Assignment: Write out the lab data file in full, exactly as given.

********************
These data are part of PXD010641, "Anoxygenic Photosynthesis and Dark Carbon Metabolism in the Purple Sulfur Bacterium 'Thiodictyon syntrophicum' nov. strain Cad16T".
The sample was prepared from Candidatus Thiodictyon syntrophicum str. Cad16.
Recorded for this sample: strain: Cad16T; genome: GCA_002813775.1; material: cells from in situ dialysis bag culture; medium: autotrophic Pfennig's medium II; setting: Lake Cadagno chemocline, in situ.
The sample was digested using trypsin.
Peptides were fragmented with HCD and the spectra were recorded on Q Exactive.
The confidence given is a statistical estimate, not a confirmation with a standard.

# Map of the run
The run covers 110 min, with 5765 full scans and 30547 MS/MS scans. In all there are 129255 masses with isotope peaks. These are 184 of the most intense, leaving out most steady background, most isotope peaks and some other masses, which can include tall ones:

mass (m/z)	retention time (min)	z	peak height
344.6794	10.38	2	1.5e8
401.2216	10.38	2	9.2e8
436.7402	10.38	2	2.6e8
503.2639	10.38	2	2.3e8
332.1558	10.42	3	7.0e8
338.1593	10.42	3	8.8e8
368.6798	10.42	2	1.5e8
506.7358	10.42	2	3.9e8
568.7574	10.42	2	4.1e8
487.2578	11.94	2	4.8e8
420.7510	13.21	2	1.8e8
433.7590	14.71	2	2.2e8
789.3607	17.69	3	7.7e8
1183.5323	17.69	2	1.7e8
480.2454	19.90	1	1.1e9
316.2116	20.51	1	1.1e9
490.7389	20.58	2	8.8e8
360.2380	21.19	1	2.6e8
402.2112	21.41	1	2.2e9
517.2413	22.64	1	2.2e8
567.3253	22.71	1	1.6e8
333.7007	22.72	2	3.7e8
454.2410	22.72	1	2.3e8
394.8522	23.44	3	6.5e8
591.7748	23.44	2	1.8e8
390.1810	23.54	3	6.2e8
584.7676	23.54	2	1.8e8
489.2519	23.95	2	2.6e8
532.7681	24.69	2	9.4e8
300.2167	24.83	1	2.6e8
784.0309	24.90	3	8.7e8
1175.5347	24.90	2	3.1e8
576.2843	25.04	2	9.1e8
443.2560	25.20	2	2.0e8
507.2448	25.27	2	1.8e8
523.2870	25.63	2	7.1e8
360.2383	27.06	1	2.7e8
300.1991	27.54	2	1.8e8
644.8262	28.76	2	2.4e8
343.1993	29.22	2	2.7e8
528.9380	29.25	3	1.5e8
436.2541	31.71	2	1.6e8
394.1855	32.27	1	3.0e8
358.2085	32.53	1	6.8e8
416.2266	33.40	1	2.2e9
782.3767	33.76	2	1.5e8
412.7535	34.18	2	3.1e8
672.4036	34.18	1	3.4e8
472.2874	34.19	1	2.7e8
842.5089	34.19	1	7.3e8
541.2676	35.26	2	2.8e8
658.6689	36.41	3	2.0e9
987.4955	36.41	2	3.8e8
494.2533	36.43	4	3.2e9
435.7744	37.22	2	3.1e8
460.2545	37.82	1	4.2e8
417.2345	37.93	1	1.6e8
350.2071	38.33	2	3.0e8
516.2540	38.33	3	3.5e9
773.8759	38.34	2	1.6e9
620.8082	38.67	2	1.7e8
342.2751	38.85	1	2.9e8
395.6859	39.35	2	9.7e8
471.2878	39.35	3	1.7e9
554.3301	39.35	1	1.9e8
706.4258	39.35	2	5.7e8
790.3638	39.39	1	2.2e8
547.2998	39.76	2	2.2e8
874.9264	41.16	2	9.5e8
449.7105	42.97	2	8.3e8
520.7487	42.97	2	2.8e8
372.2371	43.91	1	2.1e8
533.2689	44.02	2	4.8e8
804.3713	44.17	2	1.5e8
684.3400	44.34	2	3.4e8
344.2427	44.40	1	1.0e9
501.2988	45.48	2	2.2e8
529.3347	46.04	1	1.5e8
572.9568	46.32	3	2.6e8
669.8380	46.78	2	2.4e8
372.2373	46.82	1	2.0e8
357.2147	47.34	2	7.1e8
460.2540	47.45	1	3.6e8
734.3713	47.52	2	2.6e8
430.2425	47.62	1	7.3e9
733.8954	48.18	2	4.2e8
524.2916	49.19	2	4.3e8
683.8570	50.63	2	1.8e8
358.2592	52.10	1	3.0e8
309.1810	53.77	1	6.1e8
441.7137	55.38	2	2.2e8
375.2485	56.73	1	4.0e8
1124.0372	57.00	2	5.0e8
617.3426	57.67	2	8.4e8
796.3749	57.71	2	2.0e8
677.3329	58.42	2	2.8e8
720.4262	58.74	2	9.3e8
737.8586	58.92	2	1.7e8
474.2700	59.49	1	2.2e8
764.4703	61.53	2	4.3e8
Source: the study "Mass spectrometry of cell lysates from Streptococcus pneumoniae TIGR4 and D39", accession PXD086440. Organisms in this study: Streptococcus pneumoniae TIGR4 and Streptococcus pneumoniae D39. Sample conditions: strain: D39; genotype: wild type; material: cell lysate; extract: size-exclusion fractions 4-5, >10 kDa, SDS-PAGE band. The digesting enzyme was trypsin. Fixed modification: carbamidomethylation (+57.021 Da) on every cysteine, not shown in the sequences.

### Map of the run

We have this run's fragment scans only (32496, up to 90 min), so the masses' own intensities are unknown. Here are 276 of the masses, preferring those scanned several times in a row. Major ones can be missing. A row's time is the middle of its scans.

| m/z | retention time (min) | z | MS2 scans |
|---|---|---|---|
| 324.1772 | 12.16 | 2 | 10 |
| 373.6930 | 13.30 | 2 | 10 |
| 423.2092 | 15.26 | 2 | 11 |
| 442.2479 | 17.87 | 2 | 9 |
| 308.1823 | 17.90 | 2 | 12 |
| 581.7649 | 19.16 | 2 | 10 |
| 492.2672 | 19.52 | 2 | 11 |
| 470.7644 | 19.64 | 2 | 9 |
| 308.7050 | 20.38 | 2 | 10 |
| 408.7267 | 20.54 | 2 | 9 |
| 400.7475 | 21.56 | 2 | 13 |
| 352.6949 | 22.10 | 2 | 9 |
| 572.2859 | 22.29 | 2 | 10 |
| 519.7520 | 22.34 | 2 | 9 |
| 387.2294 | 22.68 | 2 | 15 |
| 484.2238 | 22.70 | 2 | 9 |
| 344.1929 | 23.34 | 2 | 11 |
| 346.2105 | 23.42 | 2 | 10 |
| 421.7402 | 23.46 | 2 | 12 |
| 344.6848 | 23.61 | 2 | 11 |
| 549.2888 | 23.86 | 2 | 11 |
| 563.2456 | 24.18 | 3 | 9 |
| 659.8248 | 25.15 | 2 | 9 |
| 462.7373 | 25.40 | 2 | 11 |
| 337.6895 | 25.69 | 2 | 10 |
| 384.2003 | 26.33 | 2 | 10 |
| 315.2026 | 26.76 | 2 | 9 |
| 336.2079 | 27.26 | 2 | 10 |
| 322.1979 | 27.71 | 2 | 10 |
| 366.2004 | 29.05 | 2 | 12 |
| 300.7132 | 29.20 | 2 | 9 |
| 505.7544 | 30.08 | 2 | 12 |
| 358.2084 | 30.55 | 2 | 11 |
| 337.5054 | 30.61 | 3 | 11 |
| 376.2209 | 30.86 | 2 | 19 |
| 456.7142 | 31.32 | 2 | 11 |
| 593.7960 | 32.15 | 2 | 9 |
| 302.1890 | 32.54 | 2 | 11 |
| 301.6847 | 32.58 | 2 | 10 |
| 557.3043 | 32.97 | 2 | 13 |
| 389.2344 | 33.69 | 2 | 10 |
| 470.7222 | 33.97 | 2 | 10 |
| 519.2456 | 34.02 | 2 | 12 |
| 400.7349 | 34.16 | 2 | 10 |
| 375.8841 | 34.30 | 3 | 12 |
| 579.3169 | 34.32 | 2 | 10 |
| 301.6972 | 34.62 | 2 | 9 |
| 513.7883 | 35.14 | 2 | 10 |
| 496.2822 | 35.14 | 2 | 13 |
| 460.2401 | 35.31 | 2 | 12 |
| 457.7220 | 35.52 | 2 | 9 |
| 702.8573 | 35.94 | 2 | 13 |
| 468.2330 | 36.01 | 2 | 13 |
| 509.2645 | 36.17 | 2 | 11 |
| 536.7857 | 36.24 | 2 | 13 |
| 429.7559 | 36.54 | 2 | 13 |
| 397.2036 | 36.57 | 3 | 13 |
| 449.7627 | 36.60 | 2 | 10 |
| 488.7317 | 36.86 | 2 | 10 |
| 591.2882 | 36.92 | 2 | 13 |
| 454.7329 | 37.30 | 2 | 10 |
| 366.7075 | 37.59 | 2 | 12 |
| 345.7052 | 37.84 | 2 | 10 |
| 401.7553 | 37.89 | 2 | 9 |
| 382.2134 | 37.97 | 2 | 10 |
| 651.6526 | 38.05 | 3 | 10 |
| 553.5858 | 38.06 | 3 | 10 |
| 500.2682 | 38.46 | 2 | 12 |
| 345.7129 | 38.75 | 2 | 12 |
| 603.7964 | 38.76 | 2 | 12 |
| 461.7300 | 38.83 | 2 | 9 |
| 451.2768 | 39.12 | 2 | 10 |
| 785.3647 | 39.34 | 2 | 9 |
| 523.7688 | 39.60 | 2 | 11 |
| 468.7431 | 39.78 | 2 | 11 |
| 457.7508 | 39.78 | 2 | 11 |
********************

These data are part of PXD010641, "Anoxygenic Photosynthesis and Dark Carbon Metabolism in the Purple Sulfur Bacterium 'Thiodictyon syntrophicum' nov. strain Cad16T".
The sample was prepared from Candidatus Thiodictyon syntrophicum str. Cad16.
Recorded for this sample: strain: Cad16T; genome: GCA_002813775.1; material: cells from in situ dialysis bag culture; medium: autotrophic Pfennig's medium II; setting: Lake Cadagno chemocline, in situ.
The sample was digested using trypsin.
Peptides were fragmented with HCD and the spectra were recorded on Q Exactive.
The confidence given is a statistical estimate, not a confirmation with a standard.

# Map of the run
The run covers 110 min, with 5765 full scans and 30547 MS/MS scans. In all there are 129255 masses with isotope peaks. These are 184 of the most intense, leaving out most steady background, most isotope peaks and some other masses, which can include tall ones:

mass (m/z)	retention time (min)	z	peak height
344.6794	10.38	2	1.5e8
401.2216	10.38	2	9.2e8
436.7402	10.38	2	2.6e8
503.2639	10.38	2	2.3e8
332.1558	10.42	3	7.0e8
338.1593	10.42	3	8.8e8
368.6798	10.42	2	1.5e8
506.7358	10.42	2	3.9e8
568.7574	10.42	2	4.1e8
487.2578	11.94	2	4.8e8
420.7510	13.21	2	1.8e8
433.7590	14.71	2	2.2e8
789.3607	17.69	3	7.7e8
1183.5323	17.69	2	1.7e8
480.2454	19.90	1	1.1e9
316.2116	20.51	1	1.1e9
490.7389	20.58	2	8.8e8
360.2380	21.19	1	2.6e8
402.2112	21.41	1	2.2e9
517.2413	22.64	1	2.2e8
567.3253	22.71	1	1.6e8
333.7007	22.72	2	3.7e8
454.2410	22.72	1	2.3e8
394.8522	23.44	3	6.5e8
591.7748	23.44	2	1.8e8
390.1810	23.54	3	6.2e8
584.7676	23.54	2	1.8e8
489.2519	23.95	2	2.6e8
532.7681	24.69	2	9.4e8
300.2167	24.83	1	2.6e8
784.0309	24.90	3	8.7e8
1175.5347	24.90	2	3.1e8
576.2843	25.04	2	9.1e8
443.2560	25.20	2	2.0e8
507.2448	25.27	2	1.8e8
523.2870	25.63	2	7.1e8
360.2383	27.06	1	2.7e8
300.1991	27.54	2	1.8e8
644.8262	28.76	2	2.4e8
343.1993	29.22	2	2.7e8
528.9380	29.25	3	1.5e8
436.2541	31.71	2	1.6e8
394.1855	32.27	1	3.0e8
358.2085	32.53	1	6.8e8
416.2266	33.40	1	2.2e9
782.3767	33.76	2	1.5e8
412.7535	34.18	2	3.1e8
672.4036	34.18	1	3.4e8
472.2874	34.19	1	2.7e8
842.5089	34.19	1	7.3e8
541.2676	35.26	2	2.8e8
658.6689	36.41	3	2.0e9
987.4955	36.41	2	3.8e8
494.2533	36.43	4	3.2e9
435.7744	37.22	2	3.1e8
460.2545	37.82	1	4.2e8
417.2345	37.93	1	1.6e8
350.2071	38.33	2	3.0e8
516.2540	38.33	3	3.5e9
773.8759	38.34	2	1.6e9
620.8082	38.67	2	1.7e8
342.2751	38.85	1	2.9e8
395.6859	39.35	2	9.7e8
471.2878	39.35	3	1.7e9
554.3301	39.35	1	1.9e8
706.4258	39.35	2	5.7e8
790.3638	39.39	1	2.2e8
547.2998	39.76	2	2.2e8
874.9264	41.16	2	9.5e8
449.7105	42.97	2	8.3e8
520.7487	42.97	2	2.8e8
372.2371	43.91	1	2.1e8
533.2689	44.02	2	4.8e8
804.3713	44.17	2	1.5e8
684.3400	44.34	2	3.4e8
344.2427	44.40	1	1.0e9
501.2988	45.48	2	2.2e8
529.3347	46.04	1	1.5e8
572.9568	46.32	3	2.6e8
669.8380	46.78	2	2.4e8
372.2373	46.82	1	2.0e8
357.2147	47.34	2	7.1e8
460.2540	47.45	1	3.6e8
734.3713	47.52	2	2.6e8
430.2425	47.62	1	7.3e9
733.8954	48.18	2	4.2e8
524.2916	49.19	2	4.3e8
683.8570	50.63	2	1.8e8
358.2592	52.10	1	3.0e8
309.1810	53.77	1	6.1e8
441.7137	55.38	2	2.2e8
375.2485	56.73	1	4.0e8
1124.0372	57.00	2	5.0e8
617.3426	57.67	2	8.4e8
796.3749	57.71	2	2.0e8
677.3329	58.42	2	2.8e8
720.4262	58.74	2	9.3e8
737.8586	58.92	2	1.7e8
474.2700	59.49	1	2.2e8
764.4703	61.53	2	4.3e8
Source: the study "Mass spectrometry of cell lysates from Streptococcus pneumoniae TIGR4 and D39", accession PXD086440. Organisms in this study: Streptococcus pneumoniae TIGR4 and Streptococcus pneumoniae D39. Sample conditions: strain: D39; genotype: wild type; material: cell lysate; extract: size-exclusion fractions 4-5, >10 kDa, SDS-PAGE band. The digesting enzyme was trypsin. Fixed modification: carbamidomethylation (+57.021 Da) on every cysteine, not shown in the sequences.

### Map of the run

We have this run's fragment scans only (32496, up to 90 min), so the masses' own intensities are unknown. Here are 276 of the masses, preferring those scanned several times in a row. Major ones can be missing. A row's time is the middle of its scans.

| m/z | retention time (min) | z | MS2 scans |
|---|---|---|---|
| 324.1772 | 12.16 | 2 | 10 |
| 373.6930 | 13.30 | 2 | 10 |
| 423.2092 | 15.26 | 2 | 11 |
| 442.2479 | 17.87 | 2 | 9 |
| 308.1823 | 17.90 | 2 | 12 |
| 581.7649 | 19.16 | 2 | 10 |
| 492.2672 | 19.52 | 2 | 11 |
| 470.7644 | 19.64 | 2 | 9 |
| 308.7050 | 20.38 | 2 | 10 |
| 408.7267 | 20.54 | 2 | 9 |
| 400.7475 | 21.56 | 2 | 13 |
| 352.6949 | 22.10 | 2 | 9 |
| 572.2859 | 22.29 | 2 | 10 |
| 519.7520 | 22.34 | 2 | 9 |
| 387.2294 | 22.68 | 2 | 15 |
| 484.2238 | 22.70 | 2 | 9 |
| 344.1929 | 23.34 | 2 | 11 |
| 346.2105 | 23.42 | 2 | 10 |
| 421.7402 | 23.46 | 2 | 12 |
| 344.6848 | 23.61 | 2 | 11 |
| 549.2888 | 23.86 | 2 | 11 |
| 563.2456 | 24.18 | 3 | 9 |
| 659.8248 | 25.15 | 2 | 9 |
| 462.7373 | 25.40 | 2 | 11 |
| 337.6895 | 25.69 | 2 | 10 |
| 384.2003 | 26.33 | 2 | 10 |
| 315.2026 | 26.76 | 2 | 9 |
| 336.2079 | 27.26 | 2 | 10 |
| 322.1979 | 27.71 | 2 | 10 |
| 366.2004 | 29.05 | 2 | 12 |
| 300.7132 | 29.20 | 2 | 9 |
| 505.7544 | 30.08 | 2 | 12 |
| 358.2084 | 30.55 | 2 | 11 |
| 337.5054 | 30.61 | 3 | 11 |
| 376.2209 | 30.86 | 2 | 19 |
| 456.7142 | 31.32 | 2 | 11 |
| 593.7960 | 32.15 | 2 | 9 |
| 302.1890 | 32.54 | 2 | 11 |
| 301.6847 | 32.58 | 2 | 10 |
| 557.3043 | 32.97 | 2 | 13 |
| 389.2344 | 33.69 | 2 | 10 |
| 470.7222 | 33.97 | 2 | 10 |
| 519.2456 | 34.02 | 2 | 12 |
| 400.7349 | 34.16 | 2 | 10 |
| 375.8841 | 34.30 | 3 | 12 |
| 579.3169 | 34.32 | 2 | 10 |
| 301.6972 | 34.62 | 2 | 9 |
| 513.7883 | 35.14 | 2 | 10 |
| 496.2822 | 35.14 | 2 | 13 |
| 460.2401 | 35.31 | 2 | 12 |
| 457.7220 | 35.52 | 2 | 9 |
| 702.8573 | 35.94 | 2 | 13 |
| 468.2330 | 36.01 | 2 | 13 |
| 509.2645 | 36.17 | 2 | 11 |
| 536.7857 | 36.24 | 2 | 13 |
| 429.7559 | 36.54 | 2 | 13 |
| 397.2036 | 36.57 | 3 | 13 |
| 449.7627 | 36.60 | 2 | 10 |
| 488.7317 | 36.86 | 2 | 10 |
| 591.2882 | 36.92 | 2 | 13 |
| 454.7329 | 37.30 | 2 | 10 |
| 366.7075 | 37.59 | 2 | 12 |
| 345.7052 | 37.84 | 2 | 10 |
| 401.7553 | 37.89 | 2 | 9 |
| 382.2134 | 37.97 | 2 | 10 |
| 651.6526 | 38.05 | 3 | 10 |
| 553.5858 | 38.06 | 3 | 10 |
| 500.2682 | 38.46 | 2 | 12 |
| 345.7129 | 38.75 | 2 | 12 |
| 603.7964 | 38.76 | 2 | 12 |
| 461.7300 | 38.83 | 2 | 9 |
| 451.2768 | 39.12 | 2 | 10 |
| 785.3647 | 39.34 | 2 | 9 |
| 523.7688 | 39.60 | 2 | 11 |
| 468.7431 | 39.78 | 2 | 11 |
| 457.7508 | 39.78 | 2 | 11 |